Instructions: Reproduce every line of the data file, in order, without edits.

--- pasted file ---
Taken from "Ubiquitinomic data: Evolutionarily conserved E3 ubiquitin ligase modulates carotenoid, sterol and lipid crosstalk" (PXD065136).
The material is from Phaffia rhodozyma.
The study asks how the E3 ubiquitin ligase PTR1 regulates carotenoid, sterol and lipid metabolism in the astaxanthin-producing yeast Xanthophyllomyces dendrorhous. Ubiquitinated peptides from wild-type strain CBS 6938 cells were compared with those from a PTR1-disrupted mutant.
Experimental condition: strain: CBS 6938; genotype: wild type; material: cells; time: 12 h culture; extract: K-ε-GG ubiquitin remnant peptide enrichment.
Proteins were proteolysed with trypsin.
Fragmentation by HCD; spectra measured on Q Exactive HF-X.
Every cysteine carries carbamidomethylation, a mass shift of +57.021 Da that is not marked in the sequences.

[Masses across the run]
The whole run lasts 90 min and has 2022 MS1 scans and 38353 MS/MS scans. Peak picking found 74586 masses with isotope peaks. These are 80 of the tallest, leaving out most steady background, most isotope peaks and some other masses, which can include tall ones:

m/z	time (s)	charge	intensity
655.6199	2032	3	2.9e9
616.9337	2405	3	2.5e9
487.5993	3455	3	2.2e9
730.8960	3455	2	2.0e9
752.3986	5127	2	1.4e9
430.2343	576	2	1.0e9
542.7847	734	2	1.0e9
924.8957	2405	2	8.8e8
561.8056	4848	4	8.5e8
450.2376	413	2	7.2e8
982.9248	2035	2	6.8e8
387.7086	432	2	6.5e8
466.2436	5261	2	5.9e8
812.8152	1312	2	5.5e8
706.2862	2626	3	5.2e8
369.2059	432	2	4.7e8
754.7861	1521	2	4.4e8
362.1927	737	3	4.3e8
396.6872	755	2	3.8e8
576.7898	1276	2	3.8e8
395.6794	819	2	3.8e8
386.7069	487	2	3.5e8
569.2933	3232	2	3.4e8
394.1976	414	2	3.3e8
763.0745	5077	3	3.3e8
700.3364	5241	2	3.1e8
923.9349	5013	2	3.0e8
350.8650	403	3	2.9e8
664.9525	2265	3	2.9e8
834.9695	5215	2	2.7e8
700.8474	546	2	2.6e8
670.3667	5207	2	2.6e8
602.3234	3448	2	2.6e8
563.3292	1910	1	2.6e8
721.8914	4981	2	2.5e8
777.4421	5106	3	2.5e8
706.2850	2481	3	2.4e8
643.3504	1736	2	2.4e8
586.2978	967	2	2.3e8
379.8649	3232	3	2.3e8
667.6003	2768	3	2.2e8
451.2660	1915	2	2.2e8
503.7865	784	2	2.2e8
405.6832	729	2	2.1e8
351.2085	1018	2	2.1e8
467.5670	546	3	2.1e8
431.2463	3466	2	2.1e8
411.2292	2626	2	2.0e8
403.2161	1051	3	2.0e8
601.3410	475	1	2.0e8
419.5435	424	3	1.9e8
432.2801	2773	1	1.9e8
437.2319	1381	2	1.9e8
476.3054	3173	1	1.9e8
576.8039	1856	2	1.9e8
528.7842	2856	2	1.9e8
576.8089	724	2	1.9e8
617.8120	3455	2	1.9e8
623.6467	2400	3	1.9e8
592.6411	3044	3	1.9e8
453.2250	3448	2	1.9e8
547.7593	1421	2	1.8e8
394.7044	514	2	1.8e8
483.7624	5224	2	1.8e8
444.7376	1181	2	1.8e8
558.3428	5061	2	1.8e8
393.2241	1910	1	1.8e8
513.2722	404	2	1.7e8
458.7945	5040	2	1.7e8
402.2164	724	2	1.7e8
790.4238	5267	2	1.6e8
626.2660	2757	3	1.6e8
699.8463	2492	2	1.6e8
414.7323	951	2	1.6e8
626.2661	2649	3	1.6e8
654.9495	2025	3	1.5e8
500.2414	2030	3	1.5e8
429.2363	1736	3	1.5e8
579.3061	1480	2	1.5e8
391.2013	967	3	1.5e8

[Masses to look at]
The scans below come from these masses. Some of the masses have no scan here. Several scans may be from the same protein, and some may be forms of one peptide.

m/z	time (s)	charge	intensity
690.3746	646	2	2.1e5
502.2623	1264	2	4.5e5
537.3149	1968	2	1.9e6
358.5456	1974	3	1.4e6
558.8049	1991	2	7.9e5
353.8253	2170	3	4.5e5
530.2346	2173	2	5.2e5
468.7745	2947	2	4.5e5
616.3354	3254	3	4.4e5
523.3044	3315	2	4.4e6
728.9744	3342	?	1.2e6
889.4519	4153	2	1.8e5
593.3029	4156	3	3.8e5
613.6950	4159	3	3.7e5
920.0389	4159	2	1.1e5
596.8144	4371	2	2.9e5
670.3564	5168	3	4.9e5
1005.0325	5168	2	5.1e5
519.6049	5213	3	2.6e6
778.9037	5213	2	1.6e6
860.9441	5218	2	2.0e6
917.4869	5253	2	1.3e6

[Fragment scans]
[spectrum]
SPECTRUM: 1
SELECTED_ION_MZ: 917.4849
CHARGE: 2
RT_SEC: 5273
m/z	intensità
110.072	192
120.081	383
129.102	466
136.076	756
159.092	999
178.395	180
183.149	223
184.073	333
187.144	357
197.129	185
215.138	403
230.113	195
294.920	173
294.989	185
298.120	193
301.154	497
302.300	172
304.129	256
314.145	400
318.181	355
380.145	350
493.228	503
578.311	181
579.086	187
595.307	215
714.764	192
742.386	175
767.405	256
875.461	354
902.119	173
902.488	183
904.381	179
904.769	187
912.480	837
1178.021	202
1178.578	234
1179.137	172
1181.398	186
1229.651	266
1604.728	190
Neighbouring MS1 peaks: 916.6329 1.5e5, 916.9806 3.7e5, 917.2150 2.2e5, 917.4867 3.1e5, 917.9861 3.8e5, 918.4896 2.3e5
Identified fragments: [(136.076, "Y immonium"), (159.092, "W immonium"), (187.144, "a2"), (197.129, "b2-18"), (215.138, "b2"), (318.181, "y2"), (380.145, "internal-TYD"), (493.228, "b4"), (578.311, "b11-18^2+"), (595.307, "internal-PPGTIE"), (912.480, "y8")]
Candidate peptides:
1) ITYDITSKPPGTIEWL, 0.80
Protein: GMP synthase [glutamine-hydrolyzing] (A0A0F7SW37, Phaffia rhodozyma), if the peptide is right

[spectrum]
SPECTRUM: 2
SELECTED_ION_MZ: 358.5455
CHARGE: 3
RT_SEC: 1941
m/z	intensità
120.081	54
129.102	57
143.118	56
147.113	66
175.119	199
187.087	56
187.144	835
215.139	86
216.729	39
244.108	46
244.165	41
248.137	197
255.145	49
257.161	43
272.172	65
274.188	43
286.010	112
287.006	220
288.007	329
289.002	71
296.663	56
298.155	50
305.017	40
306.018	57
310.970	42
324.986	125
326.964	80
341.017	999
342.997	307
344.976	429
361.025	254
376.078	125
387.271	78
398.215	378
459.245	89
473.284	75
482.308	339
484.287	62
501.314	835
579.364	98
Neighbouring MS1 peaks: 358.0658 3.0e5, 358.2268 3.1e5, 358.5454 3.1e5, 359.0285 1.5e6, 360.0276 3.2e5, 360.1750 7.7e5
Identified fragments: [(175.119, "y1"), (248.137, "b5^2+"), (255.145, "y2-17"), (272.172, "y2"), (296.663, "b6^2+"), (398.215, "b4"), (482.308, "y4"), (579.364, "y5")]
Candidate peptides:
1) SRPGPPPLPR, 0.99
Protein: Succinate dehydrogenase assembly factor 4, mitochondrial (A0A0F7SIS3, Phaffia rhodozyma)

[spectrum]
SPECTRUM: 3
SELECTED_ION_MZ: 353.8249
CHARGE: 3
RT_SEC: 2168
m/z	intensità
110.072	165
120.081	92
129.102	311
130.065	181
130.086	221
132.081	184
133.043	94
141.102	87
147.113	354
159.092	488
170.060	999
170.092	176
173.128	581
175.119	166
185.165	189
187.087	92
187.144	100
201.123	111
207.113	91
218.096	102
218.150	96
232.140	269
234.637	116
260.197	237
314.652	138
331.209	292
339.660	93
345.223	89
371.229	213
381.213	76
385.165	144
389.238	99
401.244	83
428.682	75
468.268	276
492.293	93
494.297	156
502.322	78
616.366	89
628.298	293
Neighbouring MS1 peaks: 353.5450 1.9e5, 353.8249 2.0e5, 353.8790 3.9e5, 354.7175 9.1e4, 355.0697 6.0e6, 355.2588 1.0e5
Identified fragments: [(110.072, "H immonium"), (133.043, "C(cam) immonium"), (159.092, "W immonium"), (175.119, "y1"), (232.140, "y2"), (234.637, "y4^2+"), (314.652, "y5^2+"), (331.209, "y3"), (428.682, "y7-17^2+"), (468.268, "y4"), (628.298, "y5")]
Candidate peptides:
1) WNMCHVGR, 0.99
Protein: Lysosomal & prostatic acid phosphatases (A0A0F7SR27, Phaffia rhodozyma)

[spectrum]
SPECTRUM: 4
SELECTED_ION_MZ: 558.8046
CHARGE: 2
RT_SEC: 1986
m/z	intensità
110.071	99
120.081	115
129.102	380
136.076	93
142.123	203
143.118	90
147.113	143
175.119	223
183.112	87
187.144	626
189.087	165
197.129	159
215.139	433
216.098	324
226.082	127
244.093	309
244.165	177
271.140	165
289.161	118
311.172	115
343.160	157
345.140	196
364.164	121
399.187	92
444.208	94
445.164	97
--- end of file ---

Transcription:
Taken from "Ubiquitinomic data: Evolutionarily conserved E3 ubiquitin ligase modulates carotenoid, sterol and lipid crosstalk" (PXD065136).
The material is from Phaffia rhodozyma.
The study asks how the E3 ubiquitin ligase PTR1 regulates carotenoid, sterol and lipid metabolism in the astaxanthin-producing yeast Xanthophyllomyces dendrorhous. Ubiquitinated peptides from wild-type strain CBS 6938 cells were compared with those from a PTR1-disrupted mutant.
Experimental condition: strain: CBS 6938; genotype: wild type; material: cells; time: 12 h culture; extract: K-ε-GG ubiquitin remnant peptide enrichment.
Proteins were proteolysed with trypsin.
Fragmentation by HCD; spectra measured on Q Exactive HF-X.
Every cysteine carries carbamidomethylation, a mass shift of +57.021 Da that is not marked in the sequences.

[Masses across the run]
The whole run lasts 90 min and has 2022 MS1 scans and 38353 MS/MS scans. Peak picking found 74586 masses with isotope peaks. These are 80 of the tallest, leaving out most steady background, most isotope peaks and some other masses, which can include tall ones:

m/z	time (s)	charge	intensity
655.6199	2032	3	2.9e9
616.9337	2405	3	2.5e9
487.5993	3455	3	2.2e9
730.8960	3455	2	2.0e9
752.3986	5127	2	1.4e9
430.2343	576	2	1.0e9
542.7847	734	2	1.0e9
924.8957	2405	2	8.8e8
561.8056	4848	4	8.5e8
450.2376	413	2	7.2e8
982.9248	2035	2	6.8e8
387.7086	432	2	6.5e8
466.2436	5261	2	5.9e8
812.8152	1312	2	5.5e8
706.2862	2626	3	5.2e8
369.2059	432	2	4.7e8
754.7861	1521	2	4.4e8
362.1927	737	3	4.3e8
396.6872	755	2	3.8e8
576.7898	1276	2	3.8e8
395.6794	819	2	3.8e8
386.7069	487	2	3.5e8
569.2933	3232	2	3.4e8
394.1976	414	2	3.3e8
763.0745	5077	3	3.3e8
700.3364	5241	2	3.1e8
923.9349	5013	2	3.0e8
350.8650	403	3	2.9e8
664.9525	2265	3	2.9e8
834.9695	5215	2	2.7e8
700.8474	546	2	2.6e8
670.3667	5207	2	2.6e8
602.3234	3448	2	2.6e8
563.3292	1910	1	2.6e8
721.8914	4981	2	2.5e8
777.4421	5106	3	2.5e8
706.2850	2481	3	2.4e8
643.3504	1736	2	2.4e8
586.2978	967	2	2.3e8
379.8649	3232	3	2.3e8
667.6003	2768	3	2.2e8
451.2660	1915	2	2.2e8
503.7865	784	2	2.2e8
405.6832	729	2	2.1e8
351.2085	1018	2	2.1e8
467.5670	546	3	2.1e8
431.2463	3466	2	2.1e8
411.2292	2626	2	2.0e8
403.2161	1051	3	2.0e8
601.3410	475	1	2.0e8
419.5435	424	3	1.9e8
432.2801	2773	1	1.9e8
437.2319	1381	2	1.9e8
476.3054	3173	1	1.9e8
576.8039	1856	2	1.9e8
528.7842	2856	2	1.9e8
576.8089	724	2	1.9e8
617.8120	3455	2	1.9e8
623.6467	2400	3	1.9e8
592.6411	3044	3	1.9e8
453.2250	3448	2	1.9e8
547.7593	1421	2	1.8e8
394.7044	514	2	1.8e8
483.7624	5224	2	1.8e8
444.7376	1181	2	1.8e8
558.3428	5061	2	1.8e8
393.2241	1910	1	1.8e8
513.2722	404	2	1.7e8
458.7945	5040	2	1.7e8
402.2164	724	2	1.7e8
790.4238	5267	2	1.6e8
626.2660	2757	3	1.6e8
699.8463	2492	2	1.6e8
414.7323	951	2	1.6e8
626.2661	2649	3	1.6e8
654.9495	2025	3	1.5e8
500.2414	2030	3	1.5e8
429.2363	1736	3	1.5e8
579.3061	1480	2	1.5e8
391.2013	967	3	1.5e8

[Masses to look at]
The scans below come from these masses. Some of the masses have no scan here. Several scans may be from the same protein, and some may be forms of one peptide.

m/z	time (s)	charge	intensity
690.3746	646	2	2.1e5
502.2623	1264	2	4.5e5
537.3149	1968	2	1.9e6
358.5456	1974	3	1.4e6
558.8049	1991	2	7.9e5
353.8253	2170	3	4.5e5
530.2346	2173	2	5.2e5
468.7745	2947	2	4.5e5
616.3354	3254	3	4.4e5
523.3044	3315	2	4.4e6
728.9744	3342	?	1.2e6
889.4519	4153	2	1.8e5
593.3029	4156	3	3.8e5
613.6950	4159	3	3.7e5
920.0389	4159	2	1.1e5
596.8144	4371	2	2.9e5
670.3564	5168	3	4.9e5
1005.0325	5168	2	5.1e5
519.6049	5213	3	2.6e6
778.9037	5213	2	1.6e6
860.9441	5218	2	2.0e6
917.4869	5253	2	1.3e6

[Fragment scans]
[spectrum]
SPECTRUM: 1
SELECTED_ION_MZ: 917.4849
CHARGE: 2
RT_SEC: 5273
m/z	intensità
110.072	192
120.081	383
129.102	466
136.076	756
159.092	999
178.395	180
183.149	223
184.073	333
187.144	357
197.129	185
215.138	403
230.113	195
294.920	173
294.989	185
298.120	193
301.154	497
302.300	172
304.129	256
314.145	400
318.181	355
380.145	350
493.228	503
578.311	181
579.086	187
595.307	215
714.764	192
742.386	175
767.405	256
875.461	354
902.119	173
902.488	183
904.381	179
904.769	187
912.480	837
1178.021	202
1178.578	234
1179.137	172
1181.398	186
1229.651	266
1604.728	190
Neighbouring MS1 peaks: 916.6329 1.5e5, 916.9806 3.7e5, 917.2150 2.2e5, 917.4867 3.1e5, 917.9861 3.8e5, 918.4896 2.3e5
Identified fragments: [(136.076, "Y immonium"), (159.092, "W immonium"), (187.144, "a2"), (197.129, "b2-18"), (215.138, "b2"), (318.181, "y2"), (380.145, "internal-TYD"), (493.228, "b4"), (578.311, "b11-18^2+"), (595.307, "internal-PPGTIE"), (912.480, "y8")]
Candidate peptides:
1) ITYDITSKPPGTIEWL, 0.80
Protein: GMP synthase [glutamine-hydrolyzing] (A0A0F7SW37, Phaffia rhodozyma), if the peptide is right

[spectrum]
SPECTRUM: 2
SELECTED_ION_MZ: 358.5455
CHARGE: 3
RT_SEC: 1941
m/z	intensità
120.081	54
129.102	57
143.118	56
147.113	66
175.119	199
187.087	56
187.144	835
215.139	86
216.729	39
244.108	46
244.165	41
248.137	197
255.145	49
257.161	43
272.172	65
274.188	43
286.010	112
287.006	220
288.007	329
289.002	71
296.663	56
298.155	50
305.017	40
306.018	57
310.970	42
324.986	125
326.964	80
341.017	999
342.997	307
344.976	429
361.025	254
376.078	125
387.271	78
398.215	378
459.245	89
473.284	75
482.308	339
484.287	62
501.314	835
579.364	98
Neighbouring MS1 peaks: 358.0658 3.0e5, 358.2268 3.1e5, 358.5454 3.1e5, 359.0285 1.5e6, 360.0276 3.2e5, 360.1750 7.7e5
Identified fragments: [(175.119, "y1"), (248.137, "b5^2+"), (255.145, "y2-17"), (272.172, "y2"), (296.663, "b6^2+"), (398.215, "b4"), (482.308, "y4"), (579.364, "y5")]
Candidate peptides:
1) SRPGPPPLPR, 0.99
Protein: Succinate dehydrogenase assembly factor 4, mitochondrial (A0A0F7SIS3, Phaffia rhodozyma)

[spectrum]
SPECTRUM: 3
SELECTED_ION_MZ: 353.8249
CHARGE: 3
RT_SEC: 2168
m/z	intensità
110.072	165
120.081	92
129.102	311
130.065	181
130.086	221
132.081	184
133.043	94
141.102	87
147.113	354
159.092	488
170.060	999
170.092	176
173.128	581
175.119	166
185.165	189
187.087	92
187.144	100
201.123	111
207.113	91
218.096	102
218.150	96
232.140	269
234.637	116
260.197	237
314.652	138
331.209	292
339.660	93
345.223	89
371.229	213
381.213	76
385.165	144
389.238	99
401.244	83
428.682	75
468.268	276
492.293	93
494.297	156
502.322	78
616.366	89
628.298	293
Neighbouring MS1 peaks: 353.5450 1.9e5, 353.8249 2.0e5, 353.8790 3.9e5, 354.7175 9.1e4, 355.0697 6.0e6, 355.2588 1.0e5
Identified fragments: [(110.072, "H immonium"), (133.043, "C(cam) immonium"), (159.092, "W immonium"), (175.119, "y1"), (232.140, "y2"), (234.637, "y4^2+"), (314.652, "y5^2+"), (331.209, "y3"), (428.682, "y7-17^2+"), (468.268, "y4"), (628.298, "y5")]
Candidate peptides:
1) WNMCHVGR, 0.99
Protein: Lysosomal & prostatic acid phosphatases (A0A0F7SR27, Phaffia rhodozyma)

[spectrum]
SPECTRUM: 4
SELECTED_ION_MZ: 558.8046
CHARGE: 2
RT_SEC: 1986
m/z	intensità
110.071	99
120.081	115
129.102	380
136.076	93
142.123	203
143.118	90
147.113	143
175.119	223
183.112	87
187.144	626
189.087	165
197.129	159
215.139	433
216.098	324
226.082	127
244.093	309
244.165	177
271.140	165
289.161	118
311.172	115
343.160	157
345.140	196
364.164	121
399.187	92
444.208	94
445.164	97